New Leandro judge sets criteria for responses ahead of NC Supreme Court deadline

Special Superior Court Judge Michael Robinson is shown in this photo from the N.C. Judicial Branch

RALEIGH — The newly appointed judge in the long-running Leandro case gave instructions to both parties in the case ahead of the April 20 informational deadline imposed by the N.C. Supreme Court in a March 18 order. 

Special Superior Court Judge Michael Robinson was appointed to oversee the case on March 21 by Chief Justice Paul Newby.  Robinson was first appointed to the seat in 2016 by former Gov. Pat McCrory and was re-appointed in 2021 by Gov. Roy Cooper. 

The N.C. Supreme Court’s March 18 order instructed Robinson to examine the impact of the 2021 biennial budget on his predecessor retired Judge David Lee’s funding order. Lee’s order directed three state agencies go around the legislature to transfer $1.7 billion from the state’s coffers. 

The N.C. Court of Appeals blocked Lee’s transfer order in December of 2021. 

Robinson has instructed the defendants to provide his court with their assessment by April 4 of just how much of the $1.7 billion is impacted by the 2021 budget. 

House Speaker Tim Moore (R-Kings Mountain) and Senate Leader Phil Berger (R-Eden) filed to become intervenors in the case last December. The attorney representing them, Attorney Matthew Tilley, indicated they believe $900 million out of the $1.7 billion was funded. 

After the plaintiffs file their response on April 8, final briefs will be due to Robinson by April 11. A hearing has been scheduled for April 13 at 9 a.m. in Raleigh.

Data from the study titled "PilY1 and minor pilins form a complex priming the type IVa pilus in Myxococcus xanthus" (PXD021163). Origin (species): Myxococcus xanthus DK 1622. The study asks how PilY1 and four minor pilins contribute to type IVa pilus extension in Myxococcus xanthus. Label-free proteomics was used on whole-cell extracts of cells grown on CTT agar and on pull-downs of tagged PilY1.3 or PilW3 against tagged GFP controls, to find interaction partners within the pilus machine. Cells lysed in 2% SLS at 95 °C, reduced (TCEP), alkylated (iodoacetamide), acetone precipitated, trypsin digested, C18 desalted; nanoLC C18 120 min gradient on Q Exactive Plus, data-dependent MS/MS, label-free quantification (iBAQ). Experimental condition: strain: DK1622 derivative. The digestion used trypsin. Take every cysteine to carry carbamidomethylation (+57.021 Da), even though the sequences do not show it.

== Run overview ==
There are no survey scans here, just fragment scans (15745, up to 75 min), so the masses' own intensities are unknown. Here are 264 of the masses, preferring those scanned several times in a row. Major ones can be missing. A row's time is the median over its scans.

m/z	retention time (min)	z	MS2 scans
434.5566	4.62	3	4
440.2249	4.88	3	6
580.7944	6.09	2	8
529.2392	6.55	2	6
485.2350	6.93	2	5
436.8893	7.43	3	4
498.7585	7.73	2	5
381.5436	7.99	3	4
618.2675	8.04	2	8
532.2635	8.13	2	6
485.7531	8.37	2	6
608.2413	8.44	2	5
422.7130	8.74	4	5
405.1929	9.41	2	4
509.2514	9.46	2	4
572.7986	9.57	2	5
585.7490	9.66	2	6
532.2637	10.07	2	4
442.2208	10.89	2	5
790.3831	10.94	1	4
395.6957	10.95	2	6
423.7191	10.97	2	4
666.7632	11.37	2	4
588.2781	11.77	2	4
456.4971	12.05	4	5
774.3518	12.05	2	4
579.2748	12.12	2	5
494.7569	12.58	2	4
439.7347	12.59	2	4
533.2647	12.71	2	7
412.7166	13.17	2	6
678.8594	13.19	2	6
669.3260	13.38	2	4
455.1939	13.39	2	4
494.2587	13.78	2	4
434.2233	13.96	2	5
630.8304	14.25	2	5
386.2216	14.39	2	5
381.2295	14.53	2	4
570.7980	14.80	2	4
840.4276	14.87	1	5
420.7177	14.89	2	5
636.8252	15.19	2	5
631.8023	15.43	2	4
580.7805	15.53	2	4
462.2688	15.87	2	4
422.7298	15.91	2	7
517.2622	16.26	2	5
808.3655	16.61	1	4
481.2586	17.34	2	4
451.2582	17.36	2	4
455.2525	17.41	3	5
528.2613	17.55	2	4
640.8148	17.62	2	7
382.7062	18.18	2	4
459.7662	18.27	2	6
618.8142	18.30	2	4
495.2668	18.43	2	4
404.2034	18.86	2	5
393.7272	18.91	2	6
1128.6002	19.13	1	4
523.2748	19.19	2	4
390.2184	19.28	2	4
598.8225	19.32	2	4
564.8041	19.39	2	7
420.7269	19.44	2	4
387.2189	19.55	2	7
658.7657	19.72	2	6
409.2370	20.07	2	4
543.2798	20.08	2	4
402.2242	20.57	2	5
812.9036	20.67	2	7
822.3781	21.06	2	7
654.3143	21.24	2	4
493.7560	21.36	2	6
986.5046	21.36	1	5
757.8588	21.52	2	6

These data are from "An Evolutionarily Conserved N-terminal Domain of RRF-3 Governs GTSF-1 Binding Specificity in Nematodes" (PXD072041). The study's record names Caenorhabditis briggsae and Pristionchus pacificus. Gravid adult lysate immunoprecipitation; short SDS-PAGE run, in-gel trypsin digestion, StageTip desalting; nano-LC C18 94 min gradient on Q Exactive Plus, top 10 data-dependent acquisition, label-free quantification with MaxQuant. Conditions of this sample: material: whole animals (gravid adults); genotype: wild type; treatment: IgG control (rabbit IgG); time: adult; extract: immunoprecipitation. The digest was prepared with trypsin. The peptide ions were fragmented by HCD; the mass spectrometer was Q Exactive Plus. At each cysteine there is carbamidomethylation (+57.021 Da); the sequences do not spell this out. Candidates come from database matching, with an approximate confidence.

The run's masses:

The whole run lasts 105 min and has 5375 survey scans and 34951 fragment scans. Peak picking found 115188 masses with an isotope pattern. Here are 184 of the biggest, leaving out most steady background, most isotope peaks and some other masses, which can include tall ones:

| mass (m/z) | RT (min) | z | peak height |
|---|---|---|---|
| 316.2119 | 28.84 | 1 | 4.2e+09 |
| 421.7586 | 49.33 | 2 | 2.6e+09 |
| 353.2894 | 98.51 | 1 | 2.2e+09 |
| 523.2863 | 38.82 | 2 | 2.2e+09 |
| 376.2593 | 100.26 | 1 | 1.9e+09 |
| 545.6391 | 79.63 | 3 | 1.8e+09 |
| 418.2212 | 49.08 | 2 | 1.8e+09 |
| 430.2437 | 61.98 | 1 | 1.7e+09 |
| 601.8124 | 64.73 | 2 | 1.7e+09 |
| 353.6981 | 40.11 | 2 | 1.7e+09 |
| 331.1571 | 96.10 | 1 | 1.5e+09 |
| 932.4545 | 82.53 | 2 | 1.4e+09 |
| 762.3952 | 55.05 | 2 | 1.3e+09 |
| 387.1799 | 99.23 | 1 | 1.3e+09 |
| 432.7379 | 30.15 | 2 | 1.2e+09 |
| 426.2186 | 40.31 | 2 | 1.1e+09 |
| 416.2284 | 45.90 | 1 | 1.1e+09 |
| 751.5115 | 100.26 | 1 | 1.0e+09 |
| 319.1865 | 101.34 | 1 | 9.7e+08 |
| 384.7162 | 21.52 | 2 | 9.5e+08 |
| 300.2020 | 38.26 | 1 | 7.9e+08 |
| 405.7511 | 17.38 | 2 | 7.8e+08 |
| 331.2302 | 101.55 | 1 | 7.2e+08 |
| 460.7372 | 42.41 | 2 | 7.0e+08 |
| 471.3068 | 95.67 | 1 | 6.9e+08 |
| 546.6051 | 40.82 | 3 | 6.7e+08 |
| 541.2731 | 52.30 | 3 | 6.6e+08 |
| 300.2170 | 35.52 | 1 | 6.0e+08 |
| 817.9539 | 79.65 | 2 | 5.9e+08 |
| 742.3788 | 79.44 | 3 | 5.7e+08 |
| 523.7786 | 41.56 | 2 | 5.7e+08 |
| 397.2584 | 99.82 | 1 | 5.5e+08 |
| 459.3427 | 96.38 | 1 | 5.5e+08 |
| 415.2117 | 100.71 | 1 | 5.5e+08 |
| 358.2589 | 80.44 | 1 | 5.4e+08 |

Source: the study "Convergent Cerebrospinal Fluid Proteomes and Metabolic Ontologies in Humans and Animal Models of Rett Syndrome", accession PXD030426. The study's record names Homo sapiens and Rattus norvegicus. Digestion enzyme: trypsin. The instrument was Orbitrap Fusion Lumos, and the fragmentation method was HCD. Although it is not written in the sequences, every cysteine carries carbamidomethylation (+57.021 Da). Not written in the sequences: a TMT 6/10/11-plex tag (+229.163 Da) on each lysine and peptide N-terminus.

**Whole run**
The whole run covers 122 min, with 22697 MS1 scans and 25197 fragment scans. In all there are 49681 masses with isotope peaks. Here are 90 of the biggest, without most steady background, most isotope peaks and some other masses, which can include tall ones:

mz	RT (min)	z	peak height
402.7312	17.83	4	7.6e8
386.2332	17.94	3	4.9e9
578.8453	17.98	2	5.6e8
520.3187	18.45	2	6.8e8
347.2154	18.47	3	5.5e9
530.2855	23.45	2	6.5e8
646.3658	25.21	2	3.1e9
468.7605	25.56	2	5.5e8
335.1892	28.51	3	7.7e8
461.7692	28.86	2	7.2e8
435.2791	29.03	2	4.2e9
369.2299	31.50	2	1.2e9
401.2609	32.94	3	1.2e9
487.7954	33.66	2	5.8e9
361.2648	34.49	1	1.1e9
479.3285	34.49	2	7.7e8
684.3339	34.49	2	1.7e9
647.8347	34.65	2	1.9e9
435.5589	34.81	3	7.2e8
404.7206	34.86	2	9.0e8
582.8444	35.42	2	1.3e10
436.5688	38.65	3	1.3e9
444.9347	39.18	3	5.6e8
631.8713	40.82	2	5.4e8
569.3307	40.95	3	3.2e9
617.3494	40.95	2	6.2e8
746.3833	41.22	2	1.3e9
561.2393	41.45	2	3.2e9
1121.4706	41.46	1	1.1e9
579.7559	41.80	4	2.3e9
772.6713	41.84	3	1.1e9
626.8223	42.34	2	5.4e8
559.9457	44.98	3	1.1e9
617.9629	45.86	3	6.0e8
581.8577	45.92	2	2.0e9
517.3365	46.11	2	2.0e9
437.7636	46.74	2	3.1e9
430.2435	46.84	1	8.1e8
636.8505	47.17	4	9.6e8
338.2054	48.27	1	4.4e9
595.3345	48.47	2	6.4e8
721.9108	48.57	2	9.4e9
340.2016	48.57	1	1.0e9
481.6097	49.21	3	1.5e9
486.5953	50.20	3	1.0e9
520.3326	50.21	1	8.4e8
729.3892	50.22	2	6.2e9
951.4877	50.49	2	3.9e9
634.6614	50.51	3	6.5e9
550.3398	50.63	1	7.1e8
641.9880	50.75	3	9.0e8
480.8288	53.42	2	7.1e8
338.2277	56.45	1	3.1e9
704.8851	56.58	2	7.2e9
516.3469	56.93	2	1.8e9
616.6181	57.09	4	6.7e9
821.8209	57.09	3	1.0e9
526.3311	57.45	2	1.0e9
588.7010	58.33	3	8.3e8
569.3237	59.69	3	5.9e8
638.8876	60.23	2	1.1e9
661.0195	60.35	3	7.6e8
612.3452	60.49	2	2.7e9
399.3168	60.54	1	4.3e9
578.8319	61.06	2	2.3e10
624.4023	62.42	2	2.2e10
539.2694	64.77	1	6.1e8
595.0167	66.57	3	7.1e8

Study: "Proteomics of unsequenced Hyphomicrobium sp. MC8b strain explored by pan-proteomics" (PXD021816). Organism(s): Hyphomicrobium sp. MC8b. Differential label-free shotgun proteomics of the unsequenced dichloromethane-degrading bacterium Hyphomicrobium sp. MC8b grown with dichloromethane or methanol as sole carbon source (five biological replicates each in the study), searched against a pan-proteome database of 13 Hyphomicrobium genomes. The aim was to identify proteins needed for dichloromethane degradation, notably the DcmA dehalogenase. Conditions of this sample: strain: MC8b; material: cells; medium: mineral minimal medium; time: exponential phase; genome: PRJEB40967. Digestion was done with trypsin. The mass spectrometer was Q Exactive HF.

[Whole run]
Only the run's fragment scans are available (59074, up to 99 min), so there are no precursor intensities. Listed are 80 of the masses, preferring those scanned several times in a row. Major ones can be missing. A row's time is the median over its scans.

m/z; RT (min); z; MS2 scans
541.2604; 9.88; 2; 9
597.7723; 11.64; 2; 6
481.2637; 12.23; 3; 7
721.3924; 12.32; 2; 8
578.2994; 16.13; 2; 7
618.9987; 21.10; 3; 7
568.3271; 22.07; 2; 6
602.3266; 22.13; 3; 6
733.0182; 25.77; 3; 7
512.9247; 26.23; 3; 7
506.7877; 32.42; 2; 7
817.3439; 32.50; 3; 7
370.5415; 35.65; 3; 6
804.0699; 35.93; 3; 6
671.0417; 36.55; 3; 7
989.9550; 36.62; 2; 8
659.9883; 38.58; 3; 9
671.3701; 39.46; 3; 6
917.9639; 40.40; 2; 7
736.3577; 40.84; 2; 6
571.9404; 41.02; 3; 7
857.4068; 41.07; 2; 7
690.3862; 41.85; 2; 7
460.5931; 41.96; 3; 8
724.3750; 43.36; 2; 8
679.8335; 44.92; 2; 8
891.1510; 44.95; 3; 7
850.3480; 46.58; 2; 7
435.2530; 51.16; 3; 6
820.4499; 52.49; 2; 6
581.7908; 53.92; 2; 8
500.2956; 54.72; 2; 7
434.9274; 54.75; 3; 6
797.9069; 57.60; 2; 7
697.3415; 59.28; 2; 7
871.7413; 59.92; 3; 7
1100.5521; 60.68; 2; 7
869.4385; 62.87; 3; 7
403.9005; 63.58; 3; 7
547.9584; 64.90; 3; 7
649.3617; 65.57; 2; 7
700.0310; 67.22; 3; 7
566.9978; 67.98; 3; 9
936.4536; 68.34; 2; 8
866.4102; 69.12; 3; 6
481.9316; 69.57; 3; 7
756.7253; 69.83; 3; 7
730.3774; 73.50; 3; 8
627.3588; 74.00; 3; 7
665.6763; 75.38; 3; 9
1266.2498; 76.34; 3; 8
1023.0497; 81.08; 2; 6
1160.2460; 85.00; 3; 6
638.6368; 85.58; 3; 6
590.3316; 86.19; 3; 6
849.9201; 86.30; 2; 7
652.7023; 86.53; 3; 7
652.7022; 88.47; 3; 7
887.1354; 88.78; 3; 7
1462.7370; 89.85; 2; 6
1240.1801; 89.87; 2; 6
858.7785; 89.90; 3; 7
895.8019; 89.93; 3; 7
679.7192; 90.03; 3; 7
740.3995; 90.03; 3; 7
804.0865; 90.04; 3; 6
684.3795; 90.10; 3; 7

On March 25, Robinson issued a supplemental briefing order, much of which appeared to be centered on how much of  the funding ordered by Robinson’s predecessor has already been fulfilled through state budgets. 

Robinson’s order wants to know “The amount of funds remaining in the General Fund currently both in gross and net of appropriations in the 2021 Appropriations Act.” 

An attorney with the N.C. Department of Justice handling the case for the state gave an estimate that the state budget might fulfill “30-35% “of Lee’s funding order, however lawmakers say as much as $900 million of the $1.7 billion has already been covered through budgets. 

This supplemental briefing order also seems to underscore that Lee’s order directing three agencies other than the legislature to transfer the funds is not a valid avenue.  

Robinson’s supplemental briefing order also seeks “The effect of the appropriations in the 2021 Appropriations Act on the ability of the Court to order the Legislature to transfer funds to the Department of Health and Human Services, Department of Public Instruction, and the University of North Carolina System.”  

The State Controller’s office had previously objected to Lee’s order. Linda Combs, the head of the State Controller’s office, said her office has never been involved in the Leandro case and that Lee’s $1.7B order would be in violation of state law. Lawyers representing the controller’s office argued a legislative appropriation was needed before they could authorize such a transfer. 

About A.P. Dillon 656 Articles
A.P. Dillon is a North State Journal reporter located near Raleigh, North Carolina. Find her on Twitter: @APDillon_